Luther’s faithful friend and defender
Born: Dec. 3, 1483 | Torgau, Germany
Died: May 14, 1565 | Eisenach, Germany
Born to a noble Saxon family, Nikolaus von Amsdorf first studied theology in Leipzig and then was one of the first students at the newly founded University of Wittenberg. There, he obtained his master’s degree and a position as a professor. He also often served as rector. He was trained in and taught scholastic theology until he was won for the Reformation by his colleague Martin Luther, whom he accompanied to the Leipzig Debate and the Diet of Worms. His friendship with Luther would be the most definitive aspect of Amsdorf’s theological activity.
After visiting Magdeburg with Luther in 1524, Amsdorf was encouraged by Luther to take a call there, where he served for nearly two decades. In Magdeburg, he battled radicals and Papists through his sermons and simply worded pamphlets, and he was instrumental in turning the city and surrounding areas into a bastion for Lutheranism.
At the behest of his prince, John Frederick, and against the wishes of the emperor, Amsdorf was made bishop of Naumberg-Zeitz in 1542. Due to the opposition of the clergy in his bishopric, he met with little success and was frustrated in his work. After the Smalcald War broke out in 1546, Amsdorf was driven from his position. Following John Frederick’s capture by imperial forces at the battle of Mühlberg, Amsdorf served for a short time as counselor to his prince’s sons in Weimar. Thereafter, Amsdorf retired to Magdeburg, where he was a leading voice against the compromises made by Melanchthon and his followers to the Augsburg Interim imposed upon Saxony by Emperor Charles V.
From 1552 on, Amsdorf lived in Eisenach, where, though retired, he was engaged in matters of church and academia, including the founding of the University of Jena. Until his death in 1565, he was involved in a number of theological controversies and prodigiously published polemical works. Among the most famous of these controversies was his dispute with Georg Major, who argued that “good works were necessary for salvation.” Amsdorf pushed for the other extreme and claimed that “good works” were detrimental to salvation, by which he meant those “good works” that are seen as contributing to salvation. Amsdorf’s writing, though it seeks to reproduce Luther’s legacy, is simple, unoriginal and lacks the depth and intensity of Luther’s work. In some cases, Amsdorf missed the subtlety of Luther’s theology, as can be seen in Amsdorf’s systematic treatment of predestination, which is similar to the views of Calvin’s followers. Nevertheless, Amsdorf’s almost singular focus on the exclusive action of God in Christ for our salvation and the prestige he enjoyed as a close friend of Luther’s kept the Lutheran movement from drowning in a sea of compromise in the tumultuous years that followed Luther’s death.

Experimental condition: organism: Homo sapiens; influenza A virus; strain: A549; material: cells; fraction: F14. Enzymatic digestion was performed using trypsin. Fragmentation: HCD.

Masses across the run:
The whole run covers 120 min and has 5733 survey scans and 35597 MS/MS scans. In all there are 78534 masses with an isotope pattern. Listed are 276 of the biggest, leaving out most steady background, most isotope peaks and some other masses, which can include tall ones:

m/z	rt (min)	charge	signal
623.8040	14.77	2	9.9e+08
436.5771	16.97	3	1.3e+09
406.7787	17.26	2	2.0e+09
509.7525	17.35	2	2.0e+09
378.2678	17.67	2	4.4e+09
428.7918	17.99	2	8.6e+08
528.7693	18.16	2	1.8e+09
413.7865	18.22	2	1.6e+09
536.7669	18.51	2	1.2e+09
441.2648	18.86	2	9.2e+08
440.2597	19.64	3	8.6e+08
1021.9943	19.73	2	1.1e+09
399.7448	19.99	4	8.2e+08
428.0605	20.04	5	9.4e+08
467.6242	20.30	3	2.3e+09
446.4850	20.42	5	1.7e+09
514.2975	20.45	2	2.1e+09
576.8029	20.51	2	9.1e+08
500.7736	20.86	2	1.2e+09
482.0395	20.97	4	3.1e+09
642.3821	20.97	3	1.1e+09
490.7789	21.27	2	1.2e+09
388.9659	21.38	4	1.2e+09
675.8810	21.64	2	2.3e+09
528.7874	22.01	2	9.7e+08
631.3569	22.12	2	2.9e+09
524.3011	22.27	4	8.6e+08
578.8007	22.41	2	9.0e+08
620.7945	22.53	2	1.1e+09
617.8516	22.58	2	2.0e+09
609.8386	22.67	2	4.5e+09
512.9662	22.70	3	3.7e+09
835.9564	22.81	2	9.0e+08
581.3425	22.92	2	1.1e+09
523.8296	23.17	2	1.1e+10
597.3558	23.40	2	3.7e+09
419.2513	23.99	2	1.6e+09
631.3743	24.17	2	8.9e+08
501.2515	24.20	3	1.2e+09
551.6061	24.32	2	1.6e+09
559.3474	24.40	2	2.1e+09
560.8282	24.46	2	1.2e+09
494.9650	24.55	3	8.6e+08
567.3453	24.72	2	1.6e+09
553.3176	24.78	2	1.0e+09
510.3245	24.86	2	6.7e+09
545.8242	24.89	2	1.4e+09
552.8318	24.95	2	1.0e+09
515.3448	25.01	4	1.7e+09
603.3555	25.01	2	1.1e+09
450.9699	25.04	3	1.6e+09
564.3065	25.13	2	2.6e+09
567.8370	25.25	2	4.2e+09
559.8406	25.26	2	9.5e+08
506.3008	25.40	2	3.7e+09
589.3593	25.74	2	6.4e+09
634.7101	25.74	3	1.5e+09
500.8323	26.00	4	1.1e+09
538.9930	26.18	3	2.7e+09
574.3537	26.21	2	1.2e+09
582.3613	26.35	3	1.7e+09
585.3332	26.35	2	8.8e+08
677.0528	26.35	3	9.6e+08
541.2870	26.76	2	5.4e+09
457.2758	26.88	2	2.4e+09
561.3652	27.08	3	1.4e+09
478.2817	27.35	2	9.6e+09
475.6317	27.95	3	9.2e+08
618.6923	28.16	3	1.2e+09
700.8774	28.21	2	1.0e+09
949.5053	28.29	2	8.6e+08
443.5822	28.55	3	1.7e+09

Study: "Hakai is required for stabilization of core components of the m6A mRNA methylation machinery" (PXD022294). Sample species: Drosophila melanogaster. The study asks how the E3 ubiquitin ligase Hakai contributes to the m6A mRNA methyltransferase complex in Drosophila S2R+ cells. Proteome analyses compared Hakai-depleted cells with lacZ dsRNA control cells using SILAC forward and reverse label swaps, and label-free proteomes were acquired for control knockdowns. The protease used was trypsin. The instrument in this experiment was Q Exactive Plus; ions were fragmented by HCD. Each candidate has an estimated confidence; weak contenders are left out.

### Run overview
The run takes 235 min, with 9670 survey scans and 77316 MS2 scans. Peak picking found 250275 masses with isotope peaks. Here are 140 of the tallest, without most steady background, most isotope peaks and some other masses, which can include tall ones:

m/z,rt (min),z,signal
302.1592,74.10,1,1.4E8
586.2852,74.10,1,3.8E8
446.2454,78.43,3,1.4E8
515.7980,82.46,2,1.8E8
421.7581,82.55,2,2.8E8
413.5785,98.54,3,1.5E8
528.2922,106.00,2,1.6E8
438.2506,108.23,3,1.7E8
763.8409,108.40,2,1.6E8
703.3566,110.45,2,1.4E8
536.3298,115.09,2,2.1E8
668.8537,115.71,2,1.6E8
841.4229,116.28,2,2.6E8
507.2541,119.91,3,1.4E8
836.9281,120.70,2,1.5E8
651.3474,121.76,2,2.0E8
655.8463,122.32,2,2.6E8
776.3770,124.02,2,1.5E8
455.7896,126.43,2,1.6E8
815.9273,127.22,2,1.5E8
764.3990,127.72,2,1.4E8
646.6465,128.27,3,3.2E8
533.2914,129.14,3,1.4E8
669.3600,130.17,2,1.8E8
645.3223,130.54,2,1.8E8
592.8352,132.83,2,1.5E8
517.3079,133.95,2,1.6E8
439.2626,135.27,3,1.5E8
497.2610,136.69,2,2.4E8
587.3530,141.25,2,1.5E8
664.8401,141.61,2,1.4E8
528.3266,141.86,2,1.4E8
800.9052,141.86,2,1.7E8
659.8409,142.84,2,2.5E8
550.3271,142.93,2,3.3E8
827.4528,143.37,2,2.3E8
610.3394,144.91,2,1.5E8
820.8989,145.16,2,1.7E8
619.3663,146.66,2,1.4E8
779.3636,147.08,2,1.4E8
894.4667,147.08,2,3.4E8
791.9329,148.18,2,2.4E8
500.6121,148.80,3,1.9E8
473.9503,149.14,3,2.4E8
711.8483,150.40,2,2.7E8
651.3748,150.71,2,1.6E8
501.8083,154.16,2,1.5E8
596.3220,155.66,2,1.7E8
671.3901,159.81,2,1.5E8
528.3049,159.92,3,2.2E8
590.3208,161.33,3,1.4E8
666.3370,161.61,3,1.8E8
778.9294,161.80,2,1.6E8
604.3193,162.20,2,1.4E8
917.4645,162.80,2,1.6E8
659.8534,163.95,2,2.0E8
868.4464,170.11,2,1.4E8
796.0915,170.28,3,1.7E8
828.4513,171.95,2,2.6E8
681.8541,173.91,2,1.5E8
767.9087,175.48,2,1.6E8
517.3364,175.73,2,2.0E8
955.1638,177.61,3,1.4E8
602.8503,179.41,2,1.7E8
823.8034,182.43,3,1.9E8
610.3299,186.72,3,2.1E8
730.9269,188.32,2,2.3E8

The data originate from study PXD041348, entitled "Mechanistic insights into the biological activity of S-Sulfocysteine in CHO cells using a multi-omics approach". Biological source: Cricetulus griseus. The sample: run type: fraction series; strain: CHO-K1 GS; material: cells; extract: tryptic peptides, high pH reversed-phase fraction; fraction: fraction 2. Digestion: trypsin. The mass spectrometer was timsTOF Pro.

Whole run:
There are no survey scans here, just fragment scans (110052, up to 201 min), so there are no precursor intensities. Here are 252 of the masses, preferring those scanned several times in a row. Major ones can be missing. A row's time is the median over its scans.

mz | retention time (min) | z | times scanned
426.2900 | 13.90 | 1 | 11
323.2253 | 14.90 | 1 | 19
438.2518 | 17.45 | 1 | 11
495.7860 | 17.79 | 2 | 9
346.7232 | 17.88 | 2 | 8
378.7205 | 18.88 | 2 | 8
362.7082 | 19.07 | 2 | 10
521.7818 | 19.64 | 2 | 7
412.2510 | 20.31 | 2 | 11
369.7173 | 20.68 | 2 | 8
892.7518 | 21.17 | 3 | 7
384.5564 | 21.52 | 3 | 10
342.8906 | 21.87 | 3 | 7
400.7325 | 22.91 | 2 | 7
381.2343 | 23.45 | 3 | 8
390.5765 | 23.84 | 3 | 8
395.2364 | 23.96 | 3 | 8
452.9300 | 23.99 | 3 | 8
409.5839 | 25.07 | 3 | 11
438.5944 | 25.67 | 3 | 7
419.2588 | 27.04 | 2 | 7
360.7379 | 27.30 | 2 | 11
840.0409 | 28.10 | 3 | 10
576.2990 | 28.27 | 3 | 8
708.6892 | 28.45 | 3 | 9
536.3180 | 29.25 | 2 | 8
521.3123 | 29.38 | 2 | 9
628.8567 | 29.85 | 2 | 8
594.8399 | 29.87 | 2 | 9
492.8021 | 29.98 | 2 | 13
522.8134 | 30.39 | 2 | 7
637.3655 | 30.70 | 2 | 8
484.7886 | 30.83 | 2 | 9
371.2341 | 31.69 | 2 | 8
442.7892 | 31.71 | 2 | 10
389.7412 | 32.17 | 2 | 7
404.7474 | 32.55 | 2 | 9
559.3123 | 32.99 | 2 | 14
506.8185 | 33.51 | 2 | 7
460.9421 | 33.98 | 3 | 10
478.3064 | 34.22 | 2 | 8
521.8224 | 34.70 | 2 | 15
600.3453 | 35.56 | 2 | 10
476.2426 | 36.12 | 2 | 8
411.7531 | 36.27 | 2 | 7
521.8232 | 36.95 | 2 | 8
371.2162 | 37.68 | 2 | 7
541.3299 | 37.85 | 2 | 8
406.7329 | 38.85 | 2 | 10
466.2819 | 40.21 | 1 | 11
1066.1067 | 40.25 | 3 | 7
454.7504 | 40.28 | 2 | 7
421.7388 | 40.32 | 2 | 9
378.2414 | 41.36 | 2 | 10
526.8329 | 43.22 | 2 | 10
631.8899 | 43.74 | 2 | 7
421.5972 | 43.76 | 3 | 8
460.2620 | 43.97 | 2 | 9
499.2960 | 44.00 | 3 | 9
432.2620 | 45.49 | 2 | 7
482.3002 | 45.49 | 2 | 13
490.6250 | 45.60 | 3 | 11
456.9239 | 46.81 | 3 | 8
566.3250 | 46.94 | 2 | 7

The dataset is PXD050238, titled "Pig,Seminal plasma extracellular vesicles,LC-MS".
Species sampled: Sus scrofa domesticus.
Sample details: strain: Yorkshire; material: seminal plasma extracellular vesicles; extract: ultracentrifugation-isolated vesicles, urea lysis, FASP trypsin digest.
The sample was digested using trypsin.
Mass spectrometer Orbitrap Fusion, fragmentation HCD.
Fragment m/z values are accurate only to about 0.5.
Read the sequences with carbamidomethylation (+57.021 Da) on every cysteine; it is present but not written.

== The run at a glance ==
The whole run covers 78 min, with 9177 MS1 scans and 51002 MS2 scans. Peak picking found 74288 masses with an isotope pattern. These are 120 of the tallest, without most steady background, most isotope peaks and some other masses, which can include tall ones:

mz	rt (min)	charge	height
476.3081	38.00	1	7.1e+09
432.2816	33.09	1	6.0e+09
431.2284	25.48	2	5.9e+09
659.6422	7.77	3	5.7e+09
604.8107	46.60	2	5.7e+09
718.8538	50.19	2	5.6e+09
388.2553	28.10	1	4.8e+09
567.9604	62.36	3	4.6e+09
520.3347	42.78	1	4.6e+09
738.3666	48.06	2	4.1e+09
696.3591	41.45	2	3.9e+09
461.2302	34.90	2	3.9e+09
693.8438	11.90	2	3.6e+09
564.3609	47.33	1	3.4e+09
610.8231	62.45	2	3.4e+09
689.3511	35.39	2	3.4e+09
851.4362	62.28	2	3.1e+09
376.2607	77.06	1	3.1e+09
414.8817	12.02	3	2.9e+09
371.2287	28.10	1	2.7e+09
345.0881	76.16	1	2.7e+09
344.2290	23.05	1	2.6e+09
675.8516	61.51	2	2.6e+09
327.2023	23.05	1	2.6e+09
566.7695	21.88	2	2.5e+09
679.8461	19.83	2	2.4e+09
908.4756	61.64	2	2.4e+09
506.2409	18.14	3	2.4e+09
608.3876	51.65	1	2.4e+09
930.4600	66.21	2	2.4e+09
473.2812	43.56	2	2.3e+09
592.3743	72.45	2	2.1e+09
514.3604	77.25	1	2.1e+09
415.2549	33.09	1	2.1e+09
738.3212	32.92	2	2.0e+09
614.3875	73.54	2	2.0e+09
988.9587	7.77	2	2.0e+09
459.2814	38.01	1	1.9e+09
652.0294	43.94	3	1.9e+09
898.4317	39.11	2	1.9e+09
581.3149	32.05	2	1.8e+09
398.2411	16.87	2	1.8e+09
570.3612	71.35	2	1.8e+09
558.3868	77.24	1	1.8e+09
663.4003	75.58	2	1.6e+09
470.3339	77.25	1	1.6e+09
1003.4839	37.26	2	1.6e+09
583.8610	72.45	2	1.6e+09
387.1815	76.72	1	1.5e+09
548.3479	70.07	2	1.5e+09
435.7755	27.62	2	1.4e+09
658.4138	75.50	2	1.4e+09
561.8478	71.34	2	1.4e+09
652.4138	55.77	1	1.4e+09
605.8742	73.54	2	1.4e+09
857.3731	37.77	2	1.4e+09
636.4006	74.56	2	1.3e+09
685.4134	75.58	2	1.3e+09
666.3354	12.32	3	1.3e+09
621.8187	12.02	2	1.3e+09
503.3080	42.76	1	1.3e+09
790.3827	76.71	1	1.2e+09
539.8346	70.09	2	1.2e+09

Faces of the Reformation Series
This series features biographical information related to 25 iconic individuals that used their unique vocations to create theological and cultural tidal waves beginning in the sixteenth century and continuing today. Made possible by lutheranreformation.org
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